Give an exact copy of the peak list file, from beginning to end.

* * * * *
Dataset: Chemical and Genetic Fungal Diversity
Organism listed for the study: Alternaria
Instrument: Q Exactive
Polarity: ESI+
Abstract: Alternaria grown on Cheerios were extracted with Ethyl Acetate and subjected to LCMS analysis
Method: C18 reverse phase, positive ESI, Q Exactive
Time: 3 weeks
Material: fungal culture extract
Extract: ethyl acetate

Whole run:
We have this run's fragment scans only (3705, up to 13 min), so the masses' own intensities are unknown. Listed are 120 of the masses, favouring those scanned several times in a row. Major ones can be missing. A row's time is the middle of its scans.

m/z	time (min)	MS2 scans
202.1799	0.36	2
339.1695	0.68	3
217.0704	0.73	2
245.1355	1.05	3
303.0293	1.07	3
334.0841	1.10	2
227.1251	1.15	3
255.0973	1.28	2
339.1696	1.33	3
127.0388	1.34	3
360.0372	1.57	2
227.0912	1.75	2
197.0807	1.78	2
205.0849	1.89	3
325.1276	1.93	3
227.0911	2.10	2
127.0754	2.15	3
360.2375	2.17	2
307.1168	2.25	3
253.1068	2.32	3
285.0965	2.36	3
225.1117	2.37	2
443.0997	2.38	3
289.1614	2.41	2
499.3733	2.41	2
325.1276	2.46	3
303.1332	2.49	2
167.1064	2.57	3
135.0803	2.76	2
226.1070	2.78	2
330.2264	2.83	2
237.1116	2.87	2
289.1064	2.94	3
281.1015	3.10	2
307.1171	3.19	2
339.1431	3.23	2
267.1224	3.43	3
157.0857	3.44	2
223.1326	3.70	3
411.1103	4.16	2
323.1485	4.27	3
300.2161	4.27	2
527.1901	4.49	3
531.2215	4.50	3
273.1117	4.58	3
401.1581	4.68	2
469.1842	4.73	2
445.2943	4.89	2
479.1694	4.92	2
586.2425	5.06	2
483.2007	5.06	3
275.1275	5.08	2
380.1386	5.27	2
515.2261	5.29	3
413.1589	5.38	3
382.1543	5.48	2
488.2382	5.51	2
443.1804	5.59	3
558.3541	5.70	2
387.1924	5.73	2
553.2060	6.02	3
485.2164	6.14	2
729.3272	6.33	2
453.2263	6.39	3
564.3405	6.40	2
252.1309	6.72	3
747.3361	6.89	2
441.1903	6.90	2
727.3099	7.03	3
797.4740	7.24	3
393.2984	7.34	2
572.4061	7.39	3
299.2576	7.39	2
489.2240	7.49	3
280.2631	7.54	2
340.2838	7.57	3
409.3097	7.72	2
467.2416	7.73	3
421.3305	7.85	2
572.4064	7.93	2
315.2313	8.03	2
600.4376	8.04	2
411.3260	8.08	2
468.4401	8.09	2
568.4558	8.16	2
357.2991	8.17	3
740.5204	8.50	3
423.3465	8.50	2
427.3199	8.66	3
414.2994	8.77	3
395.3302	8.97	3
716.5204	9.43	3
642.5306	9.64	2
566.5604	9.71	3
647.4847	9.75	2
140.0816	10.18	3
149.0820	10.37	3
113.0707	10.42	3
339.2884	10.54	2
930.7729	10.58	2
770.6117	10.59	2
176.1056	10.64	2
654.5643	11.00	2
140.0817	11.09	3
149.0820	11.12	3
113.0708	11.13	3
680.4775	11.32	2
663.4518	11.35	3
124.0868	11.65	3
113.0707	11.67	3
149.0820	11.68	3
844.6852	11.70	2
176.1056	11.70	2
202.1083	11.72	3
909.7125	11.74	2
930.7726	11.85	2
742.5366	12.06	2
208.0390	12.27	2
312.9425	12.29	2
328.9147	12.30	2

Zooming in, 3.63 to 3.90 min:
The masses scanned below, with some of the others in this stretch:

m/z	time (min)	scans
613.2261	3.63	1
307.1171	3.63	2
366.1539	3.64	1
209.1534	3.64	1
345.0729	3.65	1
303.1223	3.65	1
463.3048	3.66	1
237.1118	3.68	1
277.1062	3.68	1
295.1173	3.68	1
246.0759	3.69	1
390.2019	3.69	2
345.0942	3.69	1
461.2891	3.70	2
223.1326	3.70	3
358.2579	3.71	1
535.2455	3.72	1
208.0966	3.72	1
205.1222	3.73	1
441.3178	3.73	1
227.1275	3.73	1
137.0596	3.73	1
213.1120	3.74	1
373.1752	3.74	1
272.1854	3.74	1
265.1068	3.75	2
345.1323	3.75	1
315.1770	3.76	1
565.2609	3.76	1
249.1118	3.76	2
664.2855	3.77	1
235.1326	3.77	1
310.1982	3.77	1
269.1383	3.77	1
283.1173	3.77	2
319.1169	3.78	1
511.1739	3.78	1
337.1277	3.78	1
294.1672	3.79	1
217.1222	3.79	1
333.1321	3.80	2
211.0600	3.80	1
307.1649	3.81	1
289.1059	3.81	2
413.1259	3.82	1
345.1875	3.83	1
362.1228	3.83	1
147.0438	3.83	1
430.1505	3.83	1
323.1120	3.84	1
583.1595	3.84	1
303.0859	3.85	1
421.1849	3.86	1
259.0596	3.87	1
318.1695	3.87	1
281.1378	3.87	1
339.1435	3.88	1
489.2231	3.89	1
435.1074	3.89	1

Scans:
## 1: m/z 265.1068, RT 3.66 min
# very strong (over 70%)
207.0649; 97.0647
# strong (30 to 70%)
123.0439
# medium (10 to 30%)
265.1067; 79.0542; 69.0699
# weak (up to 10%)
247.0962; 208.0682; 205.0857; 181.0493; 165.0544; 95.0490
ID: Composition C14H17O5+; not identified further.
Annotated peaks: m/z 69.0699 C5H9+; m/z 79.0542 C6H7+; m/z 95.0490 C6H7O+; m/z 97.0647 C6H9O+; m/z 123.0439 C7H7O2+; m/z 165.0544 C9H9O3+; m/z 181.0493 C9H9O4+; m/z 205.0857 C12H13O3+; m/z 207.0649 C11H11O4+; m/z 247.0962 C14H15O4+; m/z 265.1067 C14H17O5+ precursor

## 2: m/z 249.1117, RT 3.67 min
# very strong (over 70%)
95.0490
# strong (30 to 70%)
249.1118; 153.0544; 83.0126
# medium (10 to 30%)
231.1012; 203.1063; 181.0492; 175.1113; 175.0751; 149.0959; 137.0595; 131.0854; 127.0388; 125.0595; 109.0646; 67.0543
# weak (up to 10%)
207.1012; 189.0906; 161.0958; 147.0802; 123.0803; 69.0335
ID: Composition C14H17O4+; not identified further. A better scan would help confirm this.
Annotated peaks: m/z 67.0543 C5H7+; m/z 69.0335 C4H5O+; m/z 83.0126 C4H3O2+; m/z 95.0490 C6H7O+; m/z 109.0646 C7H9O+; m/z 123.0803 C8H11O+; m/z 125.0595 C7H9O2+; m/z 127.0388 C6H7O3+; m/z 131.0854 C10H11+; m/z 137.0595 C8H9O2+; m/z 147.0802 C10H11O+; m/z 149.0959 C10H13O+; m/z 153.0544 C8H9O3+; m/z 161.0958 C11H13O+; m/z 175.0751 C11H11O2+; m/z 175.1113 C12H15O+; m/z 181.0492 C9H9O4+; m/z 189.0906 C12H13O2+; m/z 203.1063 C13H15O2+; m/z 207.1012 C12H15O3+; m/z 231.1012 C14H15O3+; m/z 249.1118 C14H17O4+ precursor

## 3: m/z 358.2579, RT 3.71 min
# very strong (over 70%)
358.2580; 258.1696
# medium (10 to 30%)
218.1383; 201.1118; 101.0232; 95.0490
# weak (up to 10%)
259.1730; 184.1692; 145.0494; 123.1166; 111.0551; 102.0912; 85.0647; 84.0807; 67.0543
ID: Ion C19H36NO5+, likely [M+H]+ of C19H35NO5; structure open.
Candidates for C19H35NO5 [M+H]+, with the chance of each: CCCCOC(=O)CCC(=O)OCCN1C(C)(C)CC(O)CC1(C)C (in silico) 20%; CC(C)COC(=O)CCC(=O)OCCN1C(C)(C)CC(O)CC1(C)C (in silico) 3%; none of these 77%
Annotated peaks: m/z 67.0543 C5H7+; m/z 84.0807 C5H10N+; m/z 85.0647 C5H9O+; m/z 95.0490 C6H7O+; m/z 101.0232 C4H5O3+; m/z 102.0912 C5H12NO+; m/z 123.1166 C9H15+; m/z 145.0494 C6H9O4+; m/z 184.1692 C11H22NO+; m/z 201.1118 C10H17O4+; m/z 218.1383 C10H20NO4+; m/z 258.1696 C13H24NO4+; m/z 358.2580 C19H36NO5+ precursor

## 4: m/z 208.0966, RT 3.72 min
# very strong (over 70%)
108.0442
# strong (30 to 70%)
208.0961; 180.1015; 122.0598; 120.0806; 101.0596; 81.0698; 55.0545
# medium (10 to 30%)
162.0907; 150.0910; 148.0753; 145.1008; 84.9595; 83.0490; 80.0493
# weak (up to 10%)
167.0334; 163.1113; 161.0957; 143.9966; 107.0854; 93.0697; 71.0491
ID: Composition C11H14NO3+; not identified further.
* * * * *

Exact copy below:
Dataset: Chemical and Genetic Fungal Diversity
Organism listed for the study: Alternaria
Instrument: Q Exactive
Polarity: ESI+
Abstract: Alternaria grown on Cheerios were extracted with Ethyl Acetate and subjected to LCMS analysis
Method: C18 reverse phase, positive ESI, Q Exactive
Time: 3 weeks
Material: fungal culture extract
Extract: ethyl acetate

Whole run:
We have this run's fragment scans only (3705, up to 13 min), so the masses' own intensities are unknown. Listed are 120 of the masses, favouring those scanned several times in a row. Major ones can be missing. A row's time is the middle of its scans.

m/z	time (min)	MS2 scans
202.1799	0.36	2
339.1695	0.68	3
217.0704	0.73	2
245.1355	1.05	3
303.0293	1.07	3
334.0841	1.10	2
227.1251	1.15	3
255.0973	1.28	2
339.1696	1.33	3
127.0388	1.34	3
360.0372	1.57	2
227.0912	1.75	2
197.0807	1.78	2
205.0849	1.89	3
325.1276	1.93	3
227.0911	2.10	2
127.0754	2.15	3
360.2375	2.17	2
307.1168	2.25	3
253.1068	2.32	3
285.0965	2.36	3
225.1117	2.37	2
443.0997	2.38	3
289.1614	2.41	2
499.3733	2.41	2
325.1276	2.46	3
303.1332	2.49	2
167.1064	2.57	3
135.0803	2.76	2
226.1070	2.78	2
330.2264	2.83	2
237.1116	2.87	2
289.1064	2.94	3
281.1015	3.10	2
307.1171	3.19	2
339.1431	3.23	2
267.1224	3.43	3
157.0857	3.44	2
223.1326	3.70	3
411.1103	4.16	2
323.1485	4.27	3
300.2161	4.27	2
527.1901	4.49	3
531.2215	4.50	3
273.1117	4.58	3
401.1581	4.68	2
469.1842	4.73	2
445.2943	4.89	2
479.1694	4.92	2
586.2425	5.06	2
483.2007	5.06	3
275.1275	5.08	2
380.1386	5.27	2
515.2261	5.29	3
413.1589	5.38	3
382.1543	5.48	2
488.2382	5.51	2
443.1804	5.59	3
558.3541	5.70	2
387.1924	5.73	2
553.2060	6.02	3
485.2164	6.14	2
729.3272	6.33	2
453.2263	6.39	3
564.3405	6.40	2
252.1309	6.72	3
747.3361	6.89	2
441.1903	6.90	2
727.3099	7.03	3
797.4740	7.24	3
393.2984	7.34	2
572.4061	7.39	3
299.2576	7.39	2
489.2240	7.49	3
280.2631	7.54	2
340.2838	7.57	3
409.3097	7.72	2
467.2416	7.73	3
421.3305	7.85	2
572.4064	7.93	2
315.2313	8.03	2
600.4376	8.04	2
411.3260	8.08	2
468.4401	8.09	2
568.4558	8.16	2
357.2991	8.17	3
740.5204	8.50	3
423.3465	8.50	2
427.3199	8.66	3
414.2994	8.77	3
395.3302	8.97	3
716.5204	9.43	3
642.5306	9.64	2
566.5604	9.71	3
647.4847	9.75	2
140.0816	10.18	3
149.0820	10.37	3
113.0707	10.42	3
339.2884	10.54	2
930.7729	10.58	2
770.6117	10.59	2
176.1056	10.64	2
654.5643	11.00	2
140.0817	11.09	3
149.0820	11.12	3
113.0708	11.13	3
680.4775	11.32	2
663.4518	11.35	3
124.0868	11.65	3
113.0707	11.67	3
149.0820	11.68	3
844.6852	11.70	2
176.1056	11.70	2
202.1083	11.72	3
909.7125	11.74	2
930.7726	11.85	2
742.5366	12.06	2
208.0390	12.27	2
312.9425	12.29	2
328.9147	12.30	2

Zooming in, 3.63 to 3.90 min:
The masses scanned below, with some of the others in this stretch:

m/z	time (min)	scans
613.2261	3.63	1
307.1171	3.63	2
366.1539	3.64	1
209.1534	3.64	1
345.0729	3.65	1
303.1223	3.65	1
463.3048	3.66	1
237.1118	3.68	1
277.1062	3.68	1
295.1173	3.68	1
246.0759	3.69	1
390.2019	3.69	2
345.0942	3.69	1
461.2891	3.70	2
223.1326	3.70	3
358.2579	3.71	1
535.2455	3.72	1
208.0966	3.72	1
205.1222	3.73	1
441.3178	3.73	1
227.1275	3.73	1
137.0596	3.73	1
213.1120	3.74	1
373.1752	3.74	1
272.1854	3.74	1
265.1068	3.75	2
345.1323	3.75	1
315.1770	3.76	1
565.2609	3.76	1
249.1118	3.76	2
664.2855	3.77	1
235.1326	3.77	1
310.1982	3.77	1
269.1383	3.77	1
283.1173	3.77	2
319.1169	3.78	1
511.1739	3.78	1
337.1277	3.78	1
294.1672	3.79	1
217.1222	3.79	1
333.1321	3.80	2
211.0600	3.80	1
307.1649	3.81	1
289.1059	3.81	2
413.1259	3.82	1
345.1875	3.83	1
362.1228	3.83	1
147.0438	3.83	1
430.1505	3.83	1
323.1120	3.84	1
583.1595	3.84	1
303.0859	3.85	1
421.1849	3.86	1
259.0596	3.87	1
318.1695	3.87	1
281.1378	3.87	1
339.1435	3.88	1
489.2231	3.89	1
435.1074	3.89	1

Scans:
## 1: m/z 265.1068, RT 3.66 min
# very strong (over 70%)
207.0649; 97.0647
# strong (30 to 70%)
123.0439
# medium (10 to 30%)
265.1067; 79.0542; 69.0699
# weak (up to 10%)
247.0962; 208.0682; 205.0857; 181.0493; 165.0544; 95.0490
ID: Composition C14H17O5+; not identified further.
Annotated peaks: m/z 69.0699 C5H9+; m/z 79.0542 C6H7+; m/z 95.0490 C6H7O+; m/z 97.0647 C6H9O+; m/z 123.0439 C7H7O2+; m/z 165.0544 C9H9O3+; m/z 181.0493 C9H9O4+; m/z 205.0857 C12H13O3+; m/z 207.0649 C11H11O4+; m/z 247.0962 C14H15O4+; m/z 265.1067 C14H17O5+ precursor

## 2: m/z 249.1117, RT 3.67 min
# very strong (over 70%)
95.0490
# strong (30 to 70%)
249.1118; 153.0544; 83.0126
# medium (10 to 30%)
231.1012; 203.1063; 181.0492; 175.1113; 175.0751; 149.0959; 137.0595; 131.0854; 127.0388; 125.0595; 109.0646; 67.0543
# weak (up to 10%)
207.1012; 189.0906; 161.0958; 147.0802; 123.0803; 69.0335
ID: Composition C14H17O4+; not identified further. A better scan would help confirm this.
Annotated peaks: m/z 67.0543 C5H7+; m/z 69.0335 C4H5O+; m/z 83.0126 C4H3O2+; m/z 95.0490 C6H7O+; m/z 109.0646 C7H9O+; m/z 123.0803 C8H11O+; m/z 125.0595 C7H9O2+; m/z 127.0388 C6H7O3+; m/z 131.0854 C10H11+; m/z 137.0595 C8H9O2+; m/z 147.0802 C10H11O+; m/z 149.0959 C10H13O+; m/z 153.0544 C8H9O3+; m/z 161.0958 C11H13O+; m/z 175.0751 C11H11O2+; m/z 175.1113 C12H15O+; m/z 181.0492 C9H9O4+; m/z 189.0906 C12H13O2+; m/z 203.1063 C13H15O2+; m/z 207.1012 C12H15O3+; m/z 231.1012 C14H15O3+; m/z 249.1118 C14H17O4+ precursor

## 3: m/z 358.2579, RT 3.71 min
# very strong (over 70%)
358.2580; 258.1696
# medium (10 to 30%)
218.1383; 201.1118; 101.0232; 95.0490
# weak (up to 10%)
259.1730; 184.1692; 145.0494; 123.1166; 111.0551; 102.0912; 85.0647; 84.0807; 67.0543
ID: Ion C19H36NO5+, likely [M+H]+ of C19H35NO5; structure open.
Candidates for C19H35NO5 [M+H]+, with the chance of each: CCCCOC(=O)CCC(=O)OCCN1C(C)(C)CC(O)CC1(C)C (in silico) 20%; CC(C)COC(=O)CCC(=O)OCCN1C(C)(C)CC(O)CC1(C)C (in silico) 3%; none of these 77%
Annotated peaks: m/z 67.0543 C5H7+; m/z 84.0807 C5H10N+; m/z 85.0647 C5H9O+; m/z 95.0490 C6H7O+; m/z 101.0232 C4H5O3+; m/z 102.0912 C5H12NO+; m/z 123.1166 C9H15+; m/z 145.0494 C6H9O4+; m/z 184.1692 C11H22NO+; m/z 201.1118 C10H17O4+; m/z 218.1383 C10H20NO4+; m/z 258.1696 C13H24NO4+; m/z 358.2580 C19H36NO5+ precursor

## 4: m/z 208.0966, RT 3.72 min
# very strong (over 70%)
108.0442
# strong (30 to 70%)
208.0961; 180.1015; 122.0598; 120.0806; 101.0596; 81.0698; 55.0545
# medium (10 to 30%)
162.0907; 150.0910; 148.0753; 145.1008; 84.9595; 83.0490; 80.0493
# weak (up to 10%)
167.0334; 163.1113; 161.0957; 143.9966; 107.0854; 93.0697; 71.0491
ID: Composition C11H14NO3+; not identified further.